The com­pa­ny’s pitch rests large­ly on AveX­is’s rep­u­ta­tion in AAV gene ther­a­py. Nolan said they bring ex­per­tise from de­vel­op­ment to man­u­fac­tur­ing and com­mer­cial­iza­tion.

“We have a lot of ex­pe­ri­ence,” Nolan said. “We be­lieve it’s a proven and re­li­able way to min­i­mize de­vel­op­ment risk, we have a suc­cess­ful track record there and we think we know the hur­dles ahead be­cause we’ve been through it be­fore.”

The AAV field has tak­en a hit in the last year, af­ter the death of three pa­tients in one high-dose Au­dentes tri­al and pos­si­ble safe­ty sig­nal in oth­ers. Nolan said they viewed those is­sues as be­ing spe­cif­ic to those spe­cif­ic con­structs as op­posed to a broad­er is­sue with AAV gene ther­a­py, though he added that the com­pa­ny wouldn’t be push­ing the dose as high as Au­dentes had.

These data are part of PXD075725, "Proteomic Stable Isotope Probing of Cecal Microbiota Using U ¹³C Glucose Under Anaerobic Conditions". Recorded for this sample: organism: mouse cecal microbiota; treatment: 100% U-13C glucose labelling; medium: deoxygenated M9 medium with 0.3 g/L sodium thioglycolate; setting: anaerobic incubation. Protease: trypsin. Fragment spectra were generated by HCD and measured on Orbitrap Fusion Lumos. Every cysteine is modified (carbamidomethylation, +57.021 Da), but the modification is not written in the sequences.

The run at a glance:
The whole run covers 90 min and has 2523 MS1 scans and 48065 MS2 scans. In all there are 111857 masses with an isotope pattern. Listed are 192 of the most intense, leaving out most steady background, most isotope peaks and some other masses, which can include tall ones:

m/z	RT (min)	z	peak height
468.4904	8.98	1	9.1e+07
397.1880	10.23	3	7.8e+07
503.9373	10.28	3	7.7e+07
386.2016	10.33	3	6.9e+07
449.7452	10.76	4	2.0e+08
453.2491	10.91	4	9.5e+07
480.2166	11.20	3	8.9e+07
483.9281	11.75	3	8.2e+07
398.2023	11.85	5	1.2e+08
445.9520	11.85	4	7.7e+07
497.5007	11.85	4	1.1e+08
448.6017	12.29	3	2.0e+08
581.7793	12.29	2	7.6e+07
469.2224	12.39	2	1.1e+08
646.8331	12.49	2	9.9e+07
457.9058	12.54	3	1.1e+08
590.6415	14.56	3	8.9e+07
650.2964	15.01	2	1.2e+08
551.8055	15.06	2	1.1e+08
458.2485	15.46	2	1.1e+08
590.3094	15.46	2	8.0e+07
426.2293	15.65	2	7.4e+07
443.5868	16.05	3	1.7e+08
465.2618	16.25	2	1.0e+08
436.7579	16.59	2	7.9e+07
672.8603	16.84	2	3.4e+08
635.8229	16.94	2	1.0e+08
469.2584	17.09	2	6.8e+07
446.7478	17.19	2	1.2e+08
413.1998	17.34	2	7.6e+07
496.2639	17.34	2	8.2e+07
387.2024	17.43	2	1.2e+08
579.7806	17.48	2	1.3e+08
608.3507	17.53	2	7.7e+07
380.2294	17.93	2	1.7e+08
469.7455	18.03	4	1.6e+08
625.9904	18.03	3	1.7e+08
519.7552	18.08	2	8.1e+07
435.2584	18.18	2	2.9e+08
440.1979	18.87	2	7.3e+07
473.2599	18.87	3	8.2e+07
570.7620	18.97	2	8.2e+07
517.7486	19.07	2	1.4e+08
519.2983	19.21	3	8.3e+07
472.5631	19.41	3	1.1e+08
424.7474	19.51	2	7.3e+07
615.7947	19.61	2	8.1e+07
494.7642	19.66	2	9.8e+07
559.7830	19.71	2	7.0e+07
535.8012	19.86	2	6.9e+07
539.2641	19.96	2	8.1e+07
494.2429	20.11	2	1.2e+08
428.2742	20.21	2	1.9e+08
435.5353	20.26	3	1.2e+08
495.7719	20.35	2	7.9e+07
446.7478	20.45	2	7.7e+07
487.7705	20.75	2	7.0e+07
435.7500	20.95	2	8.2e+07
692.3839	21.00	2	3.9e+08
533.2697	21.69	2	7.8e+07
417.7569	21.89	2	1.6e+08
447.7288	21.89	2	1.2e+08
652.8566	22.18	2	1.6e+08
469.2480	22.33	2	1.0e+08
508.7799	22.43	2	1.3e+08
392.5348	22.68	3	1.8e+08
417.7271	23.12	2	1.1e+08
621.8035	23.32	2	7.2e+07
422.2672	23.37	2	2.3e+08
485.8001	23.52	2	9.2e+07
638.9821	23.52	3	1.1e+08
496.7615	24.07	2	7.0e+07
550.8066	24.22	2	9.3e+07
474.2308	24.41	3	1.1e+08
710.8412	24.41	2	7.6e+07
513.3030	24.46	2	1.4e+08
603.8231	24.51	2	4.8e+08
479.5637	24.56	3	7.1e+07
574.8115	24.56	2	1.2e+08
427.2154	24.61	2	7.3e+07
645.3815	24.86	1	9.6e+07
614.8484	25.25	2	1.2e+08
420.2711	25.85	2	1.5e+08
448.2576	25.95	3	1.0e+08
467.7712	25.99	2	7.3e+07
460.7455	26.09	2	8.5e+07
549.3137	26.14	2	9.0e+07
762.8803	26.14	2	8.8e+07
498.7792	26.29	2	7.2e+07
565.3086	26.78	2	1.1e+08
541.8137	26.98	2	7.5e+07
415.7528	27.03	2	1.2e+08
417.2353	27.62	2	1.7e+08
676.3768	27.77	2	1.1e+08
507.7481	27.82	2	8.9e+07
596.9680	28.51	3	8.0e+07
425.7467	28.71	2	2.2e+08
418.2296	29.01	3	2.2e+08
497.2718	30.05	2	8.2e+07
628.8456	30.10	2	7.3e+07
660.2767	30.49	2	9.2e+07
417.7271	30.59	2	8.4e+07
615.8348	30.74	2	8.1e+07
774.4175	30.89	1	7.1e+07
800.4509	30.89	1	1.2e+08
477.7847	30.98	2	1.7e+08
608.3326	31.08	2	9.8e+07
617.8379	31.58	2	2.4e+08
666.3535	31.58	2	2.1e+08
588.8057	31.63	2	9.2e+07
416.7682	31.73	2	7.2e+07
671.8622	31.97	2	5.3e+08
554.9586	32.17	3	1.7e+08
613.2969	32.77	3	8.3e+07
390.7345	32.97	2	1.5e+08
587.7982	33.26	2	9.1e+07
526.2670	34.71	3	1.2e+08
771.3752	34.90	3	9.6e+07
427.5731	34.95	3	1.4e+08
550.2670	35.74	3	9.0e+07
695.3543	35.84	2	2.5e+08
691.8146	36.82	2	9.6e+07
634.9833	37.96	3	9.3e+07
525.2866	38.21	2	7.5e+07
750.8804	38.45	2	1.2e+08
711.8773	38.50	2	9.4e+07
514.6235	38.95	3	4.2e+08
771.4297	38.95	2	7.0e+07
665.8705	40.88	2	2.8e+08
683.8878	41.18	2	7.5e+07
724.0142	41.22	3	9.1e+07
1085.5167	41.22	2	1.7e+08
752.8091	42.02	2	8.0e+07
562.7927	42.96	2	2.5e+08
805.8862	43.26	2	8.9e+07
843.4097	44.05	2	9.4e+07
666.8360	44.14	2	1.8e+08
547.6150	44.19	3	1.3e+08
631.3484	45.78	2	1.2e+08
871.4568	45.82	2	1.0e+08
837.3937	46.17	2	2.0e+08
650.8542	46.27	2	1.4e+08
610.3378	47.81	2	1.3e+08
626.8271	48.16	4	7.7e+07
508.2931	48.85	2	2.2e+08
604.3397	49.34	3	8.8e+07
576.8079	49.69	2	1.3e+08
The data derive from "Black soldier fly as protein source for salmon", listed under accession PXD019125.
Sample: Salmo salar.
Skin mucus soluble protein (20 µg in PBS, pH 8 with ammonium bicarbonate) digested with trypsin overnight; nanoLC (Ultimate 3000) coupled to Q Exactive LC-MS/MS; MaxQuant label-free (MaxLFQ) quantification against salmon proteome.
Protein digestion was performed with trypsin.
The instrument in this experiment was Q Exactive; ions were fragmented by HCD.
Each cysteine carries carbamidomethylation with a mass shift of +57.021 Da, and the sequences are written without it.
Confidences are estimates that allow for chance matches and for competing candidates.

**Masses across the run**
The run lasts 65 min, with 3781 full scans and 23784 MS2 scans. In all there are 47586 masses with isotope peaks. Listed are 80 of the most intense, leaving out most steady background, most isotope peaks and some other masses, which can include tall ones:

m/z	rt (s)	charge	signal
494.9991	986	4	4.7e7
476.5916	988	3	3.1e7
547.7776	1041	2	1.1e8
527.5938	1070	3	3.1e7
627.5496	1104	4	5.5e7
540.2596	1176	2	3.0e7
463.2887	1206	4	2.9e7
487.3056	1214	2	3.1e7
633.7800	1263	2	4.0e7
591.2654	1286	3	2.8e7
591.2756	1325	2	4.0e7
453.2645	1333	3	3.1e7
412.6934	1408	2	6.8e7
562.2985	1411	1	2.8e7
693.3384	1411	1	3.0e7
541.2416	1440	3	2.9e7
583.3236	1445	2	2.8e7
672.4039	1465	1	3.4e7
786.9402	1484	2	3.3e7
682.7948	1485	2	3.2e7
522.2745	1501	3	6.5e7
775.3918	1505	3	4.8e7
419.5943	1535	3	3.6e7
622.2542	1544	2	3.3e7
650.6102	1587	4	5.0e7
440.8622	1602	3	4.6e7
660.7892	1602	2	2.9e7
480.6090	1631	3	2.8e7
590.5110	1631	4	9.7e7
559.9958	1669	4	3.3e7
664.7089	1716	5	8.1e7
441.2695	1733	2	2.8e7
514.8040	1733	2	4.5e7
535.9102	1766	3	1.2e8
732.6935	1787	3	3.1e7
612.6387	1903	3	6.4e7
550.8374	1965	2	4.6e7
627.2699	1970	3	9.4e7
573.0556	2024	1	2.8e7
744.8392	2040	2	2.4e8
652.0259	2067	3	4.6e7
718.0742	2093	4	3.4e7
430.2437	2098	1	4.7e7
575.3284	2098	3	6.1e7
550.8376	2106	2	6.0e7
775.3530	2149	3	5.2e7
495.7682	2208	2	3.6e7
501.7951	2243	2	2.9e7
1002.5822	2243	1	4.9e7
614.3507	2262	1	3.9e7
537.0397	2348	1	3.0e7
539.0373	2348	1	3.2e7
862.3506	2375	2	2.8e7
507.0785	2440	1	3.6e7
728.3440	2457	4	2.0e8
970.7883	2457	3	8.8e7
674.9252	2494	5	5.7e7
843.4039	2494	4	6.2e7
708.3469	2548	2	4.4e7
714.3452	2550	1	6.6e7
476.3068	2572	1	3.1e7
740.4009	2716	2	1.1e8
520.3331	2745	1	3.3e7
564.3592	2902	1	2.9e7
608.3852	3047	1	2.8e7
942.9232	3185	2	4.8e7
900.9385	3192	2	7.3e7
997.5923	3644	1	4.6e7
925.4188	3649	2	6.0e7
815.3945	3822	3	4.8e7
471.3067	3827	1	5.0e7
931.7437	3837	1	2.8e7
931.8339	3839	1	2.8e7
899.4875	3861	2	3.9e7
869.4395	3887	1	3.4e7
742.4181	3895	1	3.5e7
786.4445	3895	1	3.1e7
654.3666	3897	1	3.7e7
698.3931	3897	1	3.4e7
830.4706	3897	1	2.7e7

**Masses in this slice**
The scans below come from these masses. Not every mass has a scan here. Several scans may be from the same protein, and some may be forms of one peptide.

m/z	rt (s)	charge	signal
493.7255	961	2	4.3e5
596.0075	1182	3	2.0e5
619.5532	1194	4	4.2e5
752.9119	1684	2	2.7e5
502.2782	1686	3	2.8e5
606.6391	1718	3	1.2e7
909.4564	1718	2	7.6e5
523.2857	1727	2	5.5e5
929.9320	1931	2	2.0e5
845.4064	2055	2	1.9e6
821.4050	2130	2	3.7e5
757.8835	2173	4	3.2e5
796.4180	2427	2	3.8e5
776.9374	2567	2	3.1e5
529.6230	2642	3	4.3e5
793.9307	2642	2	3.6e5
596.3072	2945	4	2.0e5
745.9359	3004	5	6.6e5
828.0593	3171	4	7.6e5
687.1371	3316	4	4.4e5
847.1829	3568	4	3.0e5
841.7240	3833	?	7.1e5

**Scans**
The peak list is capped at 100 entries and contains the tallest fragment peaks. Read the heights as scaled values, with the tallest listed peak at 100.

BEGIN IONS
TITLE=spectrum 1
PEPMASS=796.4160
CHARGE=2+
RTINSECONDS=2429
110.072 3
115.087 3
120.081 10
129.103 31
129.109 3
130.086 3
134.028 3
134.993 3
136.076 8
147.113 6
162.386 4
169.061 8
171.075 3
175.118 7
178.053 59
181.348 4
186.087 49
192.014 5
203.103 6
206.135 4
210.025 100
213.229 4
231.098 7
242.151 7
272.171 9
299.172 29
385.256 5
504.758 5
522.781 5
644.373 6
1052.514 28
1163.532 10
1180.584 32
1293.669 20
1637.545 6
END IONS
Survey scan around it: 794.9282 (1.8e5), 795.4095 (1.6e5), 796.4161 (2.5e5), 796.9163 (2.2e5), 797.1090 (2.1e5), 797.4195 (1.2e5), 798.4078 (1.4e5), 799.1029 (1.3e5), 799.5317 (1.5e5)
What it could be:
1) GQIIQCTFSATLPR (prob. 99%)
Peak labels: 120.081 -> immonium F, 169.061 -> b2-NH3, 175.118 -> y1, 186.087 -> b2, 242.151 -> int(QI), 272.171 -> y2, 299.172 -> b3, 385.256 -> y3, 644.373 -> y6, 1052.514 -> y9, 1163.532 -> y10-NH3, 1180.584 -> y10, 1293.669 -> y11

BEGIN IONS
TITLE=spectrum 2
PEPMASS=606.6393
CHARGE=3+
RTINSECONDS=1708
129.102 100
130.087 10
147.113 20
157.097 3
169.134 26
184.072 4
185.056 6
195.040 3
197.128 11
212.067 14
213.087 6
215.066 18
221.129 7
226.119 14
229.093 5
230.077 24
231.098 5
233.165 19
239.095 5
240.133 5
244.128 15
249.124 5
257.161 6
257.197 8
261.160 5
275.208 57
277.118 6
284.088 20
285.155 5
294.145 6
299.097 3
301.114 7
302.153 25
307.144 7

“There’s an art to not push­ing the dose, par­tic­u­lar­ly in IV,” he said.

Suku­mar Na­gen­dran

Nolan, an Ab­bot and Take­da vet­er­an, was hired in 2018 as a gen­er­al man­ag­er at AveX­is, where he helped de­sign the com­mer­cial launch plan for Zol­gens­ma. He says he keeps a pic­ture of the first kids they treat­ed on his night­stand, next to pic­tures of his own. Suku­mar Na­gen­dran, who was CMO at AveX­is, has joined as an R&D chief. Sean Nolan is chair­man of the board.

The first ther­a­py they plan to put in the clin­ic is a gene ther­a­py for Bardet-Biedl Syn­drome, with an IND planned for the sec­ond half of 2022.

Should we ex­pect Sean Nolan to launch more biotechs in the mean­time?

“I don’t think so,” Joe Nolan said, be­fore adding: “Sean’s ob­vi­ous­ly pop­u­lar, I can’t speak to his fu­ture, but I can say he is ex­cit­ed about this one.”

Qual­i­ty Con­trol in Cell and Gene Ther­a­py – What’s Re­al­ly at Stake?

In early 2021, Bluebird Bio was forced to suspend clinical trials of its gene therapy for sickle cell disease after two patients in the trial developed cancer. As company scientists rushed to assess whether there was any causal link between the therapy and the cancer cases, Bluebird’s stock value plummeted – as did those of multiple other biopharma companies developing similar therapies.